University of Virginia, Department of Computer Science
CS201J: Engineering Software, Fall 2003

Problem Set 1: Game of Life Out: 28 August 2003
Due: Tuesday 2 September, beginning of class

Collaboration Policy - Read Carefully

For this problem set, you should work alone, but feel free to ask other students for help and offer help to other students.

Purpose

Background

Cellular automata are computer simulations inspired by biological cells. An automata simulation starts with a grid of cells, where each cell is initialized to a particular state. At each step in a simulation, the next state of each cell is determined based on simple rules that depend on its current state and the current states of its neighbors.

Despite their simplicity, cellular automata can produce complex and interesting patterns. We have provided you with code that implements a cellular automata simulator. You are encouraged to look over the code, but you do not need to understand this code now and should not be concerned if it doesn't all make sense yet as it uses concepts that we will not encounter until later in the course.

The cellular automata simulator takes a Java class that defines the rules for each step, and simulates a grid of cells. Each cell can be in one of two states: dead or alive. A dead cell is shown as a white square and a live cell is shown as a green square. Each cell has neighbors which are the eight cells that surround it.

The file ExtremeLifeCell.java defines an example cell class that implements the game of Extreme Life in each step any cell with at least one alive neighbor will become alive. So, if we start with one live cell, after one step every cell touching it will be alive. This will continue until the entire grid is full of live cells.

Running Extreme Life

Downloads: You will need to download this file to your machine: ps1.zip

The following steps will create an Eclipse project containing the provided source code for Problem Set 1:

Eclipse automatically compiles Java projects when they are imported. Also, whenever you make a change to a Java source file and save it, the changes are automatically compiled. If you want to rebuild the entire project, select Project | Rebuild All.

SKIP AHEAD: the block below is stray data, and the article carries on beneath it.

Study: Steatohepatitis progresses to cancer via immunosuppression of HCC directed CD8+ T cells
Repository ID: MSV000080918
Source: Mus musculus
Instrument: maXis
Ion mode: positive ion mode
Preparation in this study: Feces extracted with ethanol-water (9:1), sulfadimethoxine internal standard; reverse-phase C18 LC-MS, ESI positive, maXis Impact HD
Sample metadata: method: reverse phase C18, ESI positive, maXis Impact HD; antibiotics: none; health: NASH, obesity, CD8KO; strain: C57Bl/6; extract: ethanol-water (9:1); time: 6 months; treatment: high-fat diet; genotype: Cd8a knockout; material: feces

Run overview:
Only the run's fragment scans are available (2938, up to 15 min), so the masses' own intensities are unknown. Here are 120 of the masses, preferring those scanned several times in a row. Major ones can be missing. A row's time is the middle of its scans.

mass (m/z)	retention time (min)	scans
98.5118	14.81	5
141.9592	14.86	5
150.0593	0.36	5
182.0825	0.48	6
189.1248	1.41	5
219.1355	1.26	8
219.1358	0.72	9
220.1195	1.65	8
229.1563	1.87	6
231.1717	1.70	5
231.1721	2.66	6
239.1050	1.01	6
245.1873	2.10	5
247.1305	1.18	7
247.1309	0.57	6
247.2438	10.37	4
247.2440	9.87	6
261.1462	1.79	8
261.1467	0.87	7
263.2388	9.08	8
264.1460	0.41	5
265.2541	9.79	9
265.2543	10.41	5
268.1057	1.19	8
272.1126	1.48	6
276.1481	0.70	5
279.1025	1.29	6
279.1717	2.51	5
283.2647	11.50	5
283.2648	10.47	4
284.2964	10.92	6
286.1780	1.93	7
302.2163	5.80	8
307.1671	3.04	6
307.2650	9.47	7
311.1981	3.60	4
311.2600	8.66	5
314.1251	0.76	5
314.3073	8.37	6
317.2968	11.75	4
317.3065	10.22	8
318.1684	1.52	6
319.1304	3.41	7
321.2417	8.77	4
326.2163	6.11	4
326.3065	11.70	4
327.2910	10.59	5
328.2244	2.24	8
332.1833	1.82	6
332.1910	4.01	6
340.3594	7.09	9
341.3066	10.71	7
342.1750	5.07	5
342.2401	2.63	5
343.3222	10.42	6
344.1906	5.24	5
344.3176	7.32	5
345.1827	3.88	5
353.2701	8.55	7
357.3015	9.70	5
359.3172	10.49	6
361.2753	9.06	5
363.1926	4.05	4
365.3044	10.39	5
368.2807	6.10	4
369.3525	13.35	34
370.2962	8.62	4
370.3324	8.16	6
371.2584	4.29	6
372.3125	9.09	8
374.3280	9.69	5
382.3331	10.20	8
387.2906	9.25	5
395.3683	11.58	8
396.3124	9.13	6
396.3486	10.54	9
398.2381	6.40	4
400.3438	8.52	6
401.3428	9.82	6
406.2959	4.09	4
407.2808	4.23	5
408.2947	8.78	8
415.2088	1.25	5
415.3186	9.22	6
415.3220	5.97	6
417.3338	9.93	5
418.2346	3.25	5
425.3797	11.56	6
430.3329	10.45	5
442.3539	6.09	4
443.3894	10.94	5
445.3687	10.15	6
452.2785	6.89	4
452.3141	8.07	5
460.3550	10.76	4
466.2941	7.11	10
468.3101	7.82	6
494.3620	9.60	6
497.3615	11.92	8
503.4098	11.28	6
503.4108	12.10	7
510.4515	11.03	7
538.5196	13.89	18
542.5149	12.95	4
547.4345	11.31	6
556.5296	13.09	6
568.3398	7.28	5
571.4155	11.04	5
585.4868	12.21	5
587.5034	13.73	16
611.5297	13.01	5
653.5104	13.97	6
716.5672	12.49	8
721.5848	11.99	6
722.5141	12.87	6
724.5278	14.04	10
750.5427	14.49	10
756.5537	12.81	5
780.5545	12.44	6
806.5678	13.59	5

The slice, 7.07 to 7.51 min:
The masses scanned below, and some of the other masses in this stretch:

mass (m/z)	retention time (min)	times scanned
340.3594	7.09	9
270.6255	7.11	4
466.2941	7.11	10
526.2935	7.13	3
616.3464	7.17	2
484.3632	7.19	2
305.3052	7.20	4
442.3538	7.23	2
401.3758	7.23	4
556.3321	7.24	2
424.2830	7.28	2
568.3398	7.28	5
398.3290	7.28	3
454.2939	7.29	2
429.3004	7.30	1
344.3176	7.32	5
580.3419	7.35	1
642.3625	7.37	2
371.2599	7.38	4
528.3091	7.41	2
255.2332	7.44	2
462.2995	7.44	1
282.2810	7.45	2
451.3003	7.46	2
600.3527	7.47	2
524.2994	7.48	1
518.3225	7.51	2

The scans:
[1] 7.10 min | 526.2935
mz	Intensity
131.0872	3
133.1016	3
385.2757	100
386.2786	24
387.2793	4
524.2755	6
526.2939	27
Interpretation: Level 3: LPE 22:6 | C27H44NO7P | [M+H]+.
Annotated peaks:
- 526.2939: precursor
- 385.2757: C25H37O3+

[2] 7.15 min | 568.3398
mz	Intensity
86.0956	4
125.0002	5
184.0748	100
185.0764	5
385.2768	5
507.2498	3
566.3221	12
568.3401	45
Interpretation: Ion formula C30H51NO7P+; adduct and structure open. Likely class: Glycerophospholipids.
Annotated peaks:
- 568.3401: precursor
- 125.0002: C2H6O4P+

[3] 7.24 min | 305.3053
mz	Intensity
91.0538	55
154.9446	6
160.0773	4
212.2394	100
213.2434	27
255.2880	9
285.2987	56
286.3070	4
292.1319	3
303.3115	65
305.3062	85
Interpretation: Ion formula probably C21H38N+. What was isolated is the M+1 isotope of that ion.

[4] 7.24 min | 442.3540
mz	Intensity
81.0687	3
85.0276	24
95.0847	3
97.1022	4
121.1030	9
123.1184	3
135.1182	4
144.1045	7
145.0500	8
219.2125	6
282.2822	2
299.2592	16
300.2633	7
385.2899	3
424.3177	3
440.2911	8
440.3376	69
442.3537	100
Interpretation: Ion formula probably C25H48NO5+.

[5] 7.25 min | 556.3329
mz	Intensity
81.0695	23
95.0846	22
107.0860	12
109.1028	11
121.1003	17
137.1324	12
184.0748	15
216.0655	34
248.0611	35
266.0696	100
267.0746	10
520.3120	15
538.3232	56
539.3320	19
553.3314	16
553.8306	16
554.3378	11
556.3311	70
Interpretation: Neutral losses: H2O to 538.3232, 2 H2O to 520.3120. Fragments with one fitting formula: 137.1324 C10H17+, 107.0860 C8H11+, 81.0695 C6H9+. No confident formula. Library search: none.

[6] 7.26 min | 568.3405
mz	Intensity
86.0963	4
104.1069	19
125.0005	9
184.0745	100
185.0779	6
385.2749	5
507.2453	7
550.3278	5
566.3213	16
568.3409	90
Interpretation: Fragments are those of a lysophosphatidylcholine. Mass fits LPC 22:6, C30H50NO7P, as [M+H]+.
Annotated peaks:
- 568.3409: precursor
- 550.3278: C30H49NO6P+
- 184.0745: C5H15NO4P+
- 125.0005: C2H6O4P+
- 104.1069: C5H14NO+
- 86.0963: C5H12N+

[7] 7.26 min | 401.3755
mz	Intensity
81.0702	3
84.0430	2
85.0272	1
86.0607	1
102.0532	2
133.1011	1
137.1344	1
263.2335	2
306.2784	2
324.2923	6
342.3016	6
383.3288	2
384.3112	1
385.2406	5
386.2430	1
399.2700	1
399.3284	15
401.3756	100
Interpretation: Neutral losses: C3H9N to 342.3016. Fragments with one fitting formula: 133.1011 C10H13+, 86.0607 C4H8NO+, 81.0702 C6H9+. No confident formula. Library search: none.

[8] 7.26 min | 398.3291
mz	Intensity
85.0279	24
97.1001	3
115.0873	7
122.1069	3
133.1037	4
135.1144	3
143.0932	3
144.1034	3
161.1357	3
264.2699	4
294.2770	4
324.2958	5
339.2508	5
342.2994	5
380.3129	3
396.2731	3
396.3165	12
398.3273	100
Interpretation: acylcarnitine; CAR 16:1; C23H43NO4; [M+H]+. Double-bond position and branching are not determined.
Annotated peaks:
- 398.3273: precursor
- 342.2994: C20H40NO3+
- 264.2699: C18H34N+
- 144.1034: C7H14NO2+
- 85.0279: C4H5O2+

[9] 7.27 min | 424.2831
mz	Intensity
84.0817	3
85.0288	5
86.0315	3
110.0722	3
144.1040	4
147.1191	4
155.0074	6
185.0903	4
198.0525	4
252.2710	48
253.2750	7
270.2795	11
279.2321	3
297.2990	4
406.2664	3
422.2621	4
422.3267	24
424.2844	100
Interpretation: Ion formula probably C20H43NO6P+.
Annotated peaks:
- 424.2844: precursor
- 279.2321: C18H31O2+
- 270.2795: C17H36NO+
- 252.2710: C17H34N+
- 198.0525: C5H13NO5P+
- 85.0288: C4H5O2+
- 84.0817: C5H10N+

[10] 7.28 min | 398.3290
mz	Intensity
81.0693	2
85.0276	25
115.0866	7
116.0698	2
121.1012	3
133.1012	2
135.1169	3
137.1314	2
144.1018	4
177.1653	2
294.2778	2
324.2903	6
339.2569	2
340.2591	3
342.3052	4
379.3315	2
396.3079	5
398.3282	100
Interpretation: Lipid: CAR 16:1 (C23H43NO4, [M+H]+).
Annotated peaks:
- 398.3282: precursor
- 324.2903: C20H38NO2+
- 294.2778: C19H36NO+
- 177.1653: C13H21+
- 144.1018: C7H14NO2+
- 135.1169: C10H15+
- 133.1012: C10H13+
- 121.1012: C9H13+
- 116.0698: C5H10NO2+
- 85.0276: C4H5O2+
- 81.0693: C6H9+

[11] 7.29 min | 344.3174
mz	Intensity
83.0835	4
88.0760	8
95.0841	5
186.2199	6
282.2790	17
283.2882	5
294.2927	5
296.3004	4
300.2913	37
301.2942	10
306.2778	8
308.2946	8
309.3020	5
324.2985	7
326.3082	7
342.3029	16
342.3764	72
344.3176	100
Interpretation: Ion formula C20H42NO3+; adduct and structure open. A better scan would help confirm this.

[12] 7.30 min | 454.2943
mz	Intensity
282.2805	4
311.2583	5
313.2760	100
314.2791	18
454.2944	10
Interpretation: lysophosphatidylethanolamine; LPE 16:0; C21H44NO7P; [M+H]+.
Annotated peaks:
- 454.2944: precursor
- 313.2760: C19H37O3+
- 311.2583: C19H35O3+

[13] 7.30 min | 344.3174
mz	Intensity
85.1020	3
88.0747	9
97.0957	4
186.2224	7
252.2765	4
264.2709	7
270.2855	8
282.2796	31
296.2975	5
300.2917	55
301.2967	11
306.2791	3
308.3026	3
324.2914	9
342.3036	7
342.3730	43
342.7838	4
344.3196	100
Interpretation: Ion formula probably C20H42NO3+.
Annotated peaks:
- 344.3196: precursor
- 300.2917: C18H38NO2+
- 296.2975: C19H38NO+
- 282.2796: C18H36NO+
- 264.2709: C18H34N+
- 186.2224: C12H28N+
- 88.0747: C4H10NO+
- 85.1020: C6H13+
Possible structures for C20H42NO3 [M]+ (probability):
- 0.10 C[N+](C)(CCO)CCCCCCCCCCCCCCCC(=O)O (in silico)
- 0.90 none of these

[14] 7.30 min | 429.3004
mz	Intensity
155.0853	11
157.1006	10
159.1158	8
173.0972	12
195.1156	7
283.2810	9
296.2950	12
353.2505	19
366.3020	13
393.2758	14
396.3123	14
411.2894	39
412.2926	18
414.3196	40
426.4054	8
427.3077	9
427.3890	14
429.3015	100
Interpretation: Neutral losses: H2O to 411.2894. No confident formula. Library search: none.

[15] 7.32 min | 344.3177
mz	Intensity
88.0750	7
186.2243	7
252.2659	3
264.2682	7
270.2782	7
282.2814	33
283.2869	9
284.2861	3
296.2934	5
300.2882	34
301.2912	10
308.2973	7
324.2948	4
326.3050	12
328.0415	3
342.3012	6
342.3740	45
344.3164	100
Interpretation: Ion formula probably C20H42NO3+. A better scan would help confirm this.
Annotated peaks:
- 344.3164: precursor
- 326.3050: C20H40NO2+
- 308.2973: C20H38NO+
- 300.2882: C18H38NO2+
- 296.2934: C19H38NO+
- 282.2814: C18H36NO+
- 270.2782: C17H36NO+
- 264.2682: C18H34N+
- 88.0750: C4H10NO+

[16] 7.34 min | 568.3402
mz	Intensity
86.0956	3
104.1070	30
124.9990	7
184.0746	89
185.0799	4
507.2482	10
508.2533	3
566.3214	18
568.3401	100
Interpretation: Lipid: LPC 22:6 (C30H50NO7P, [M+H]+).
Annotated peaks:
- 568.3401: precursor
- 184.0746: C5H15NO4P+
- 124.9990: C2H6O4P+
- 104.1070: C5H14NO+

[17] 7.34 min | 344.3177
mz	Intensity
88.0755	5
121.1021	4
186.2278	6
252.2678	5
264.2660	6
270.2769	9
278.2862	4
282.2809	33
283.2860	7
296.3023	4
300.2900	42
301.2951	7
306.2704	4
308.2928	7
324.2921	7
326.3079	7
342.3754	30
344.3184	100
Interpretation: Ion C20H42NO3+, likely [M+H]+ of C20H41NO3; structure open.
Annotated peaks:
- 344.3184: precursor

Try running the cellular automata simulator using the provided ExtremeLifeCell class to model each cell. To do so, click on Run | Run from the Eclipse menu bar. Select Java Application as the configuration on the left. Enter CellAutomata for the main class. Then click on the Arguments tab and enter ExtremeLifeCell into the program arguments text window. Click on the Run button on the bottom right of the window.

Eclipse will run the Java virtual machine, which starts by calling the main method of the CellAutomata class. The command line arguments (ExtremeLifeCell) are passed as a parameter to the main method, which loads the ExtremeLifeCell class and initializes the grid to contain an ExtremeLifeCell object in each square.

When the simulator starts, click on a cell and wait for it to turn green. Then press start and observe how the game operates by the extreme life rules.

The Cellular Automata Simulator

The implementation of this cellular automata contains modules for providing the graphical user interface, maintaining a grid of cells, and implementing the rules for a given cell. Here we provide a description of some of the most important classes, but you do not need to understand the details of how these classes are implemented.

CellAutomata.java

This is the main class for the implementation of the cellular automata. It sets up the user interface using Swing. It can load any cellular automata cell class of your choosing and runs a thread that calls the cells every so often to update their state. To load a specific cell class, you specify the cell class as a program argument when running the Java application. To test the class your create, replace ExtremeLifeCell with the name of your cell class. (Note that the .class extension should not be included.)

CellGrid.java

This class keeps track of all the states of the cells on the board. The most important method of the CellGrid class is step which excutes one step in the simulation:
	
public void step()
  // MODIFIES: this
  // EFFECTS: Executes one step for each cell in the grid.  Each cell first caluclates its next
  //    state based on the current state of itself and its neighbors.  Then, all cells advance
  //    to their next state.
{
    CellState [][] nextStates = new CellState[x_max+1][y_max+1];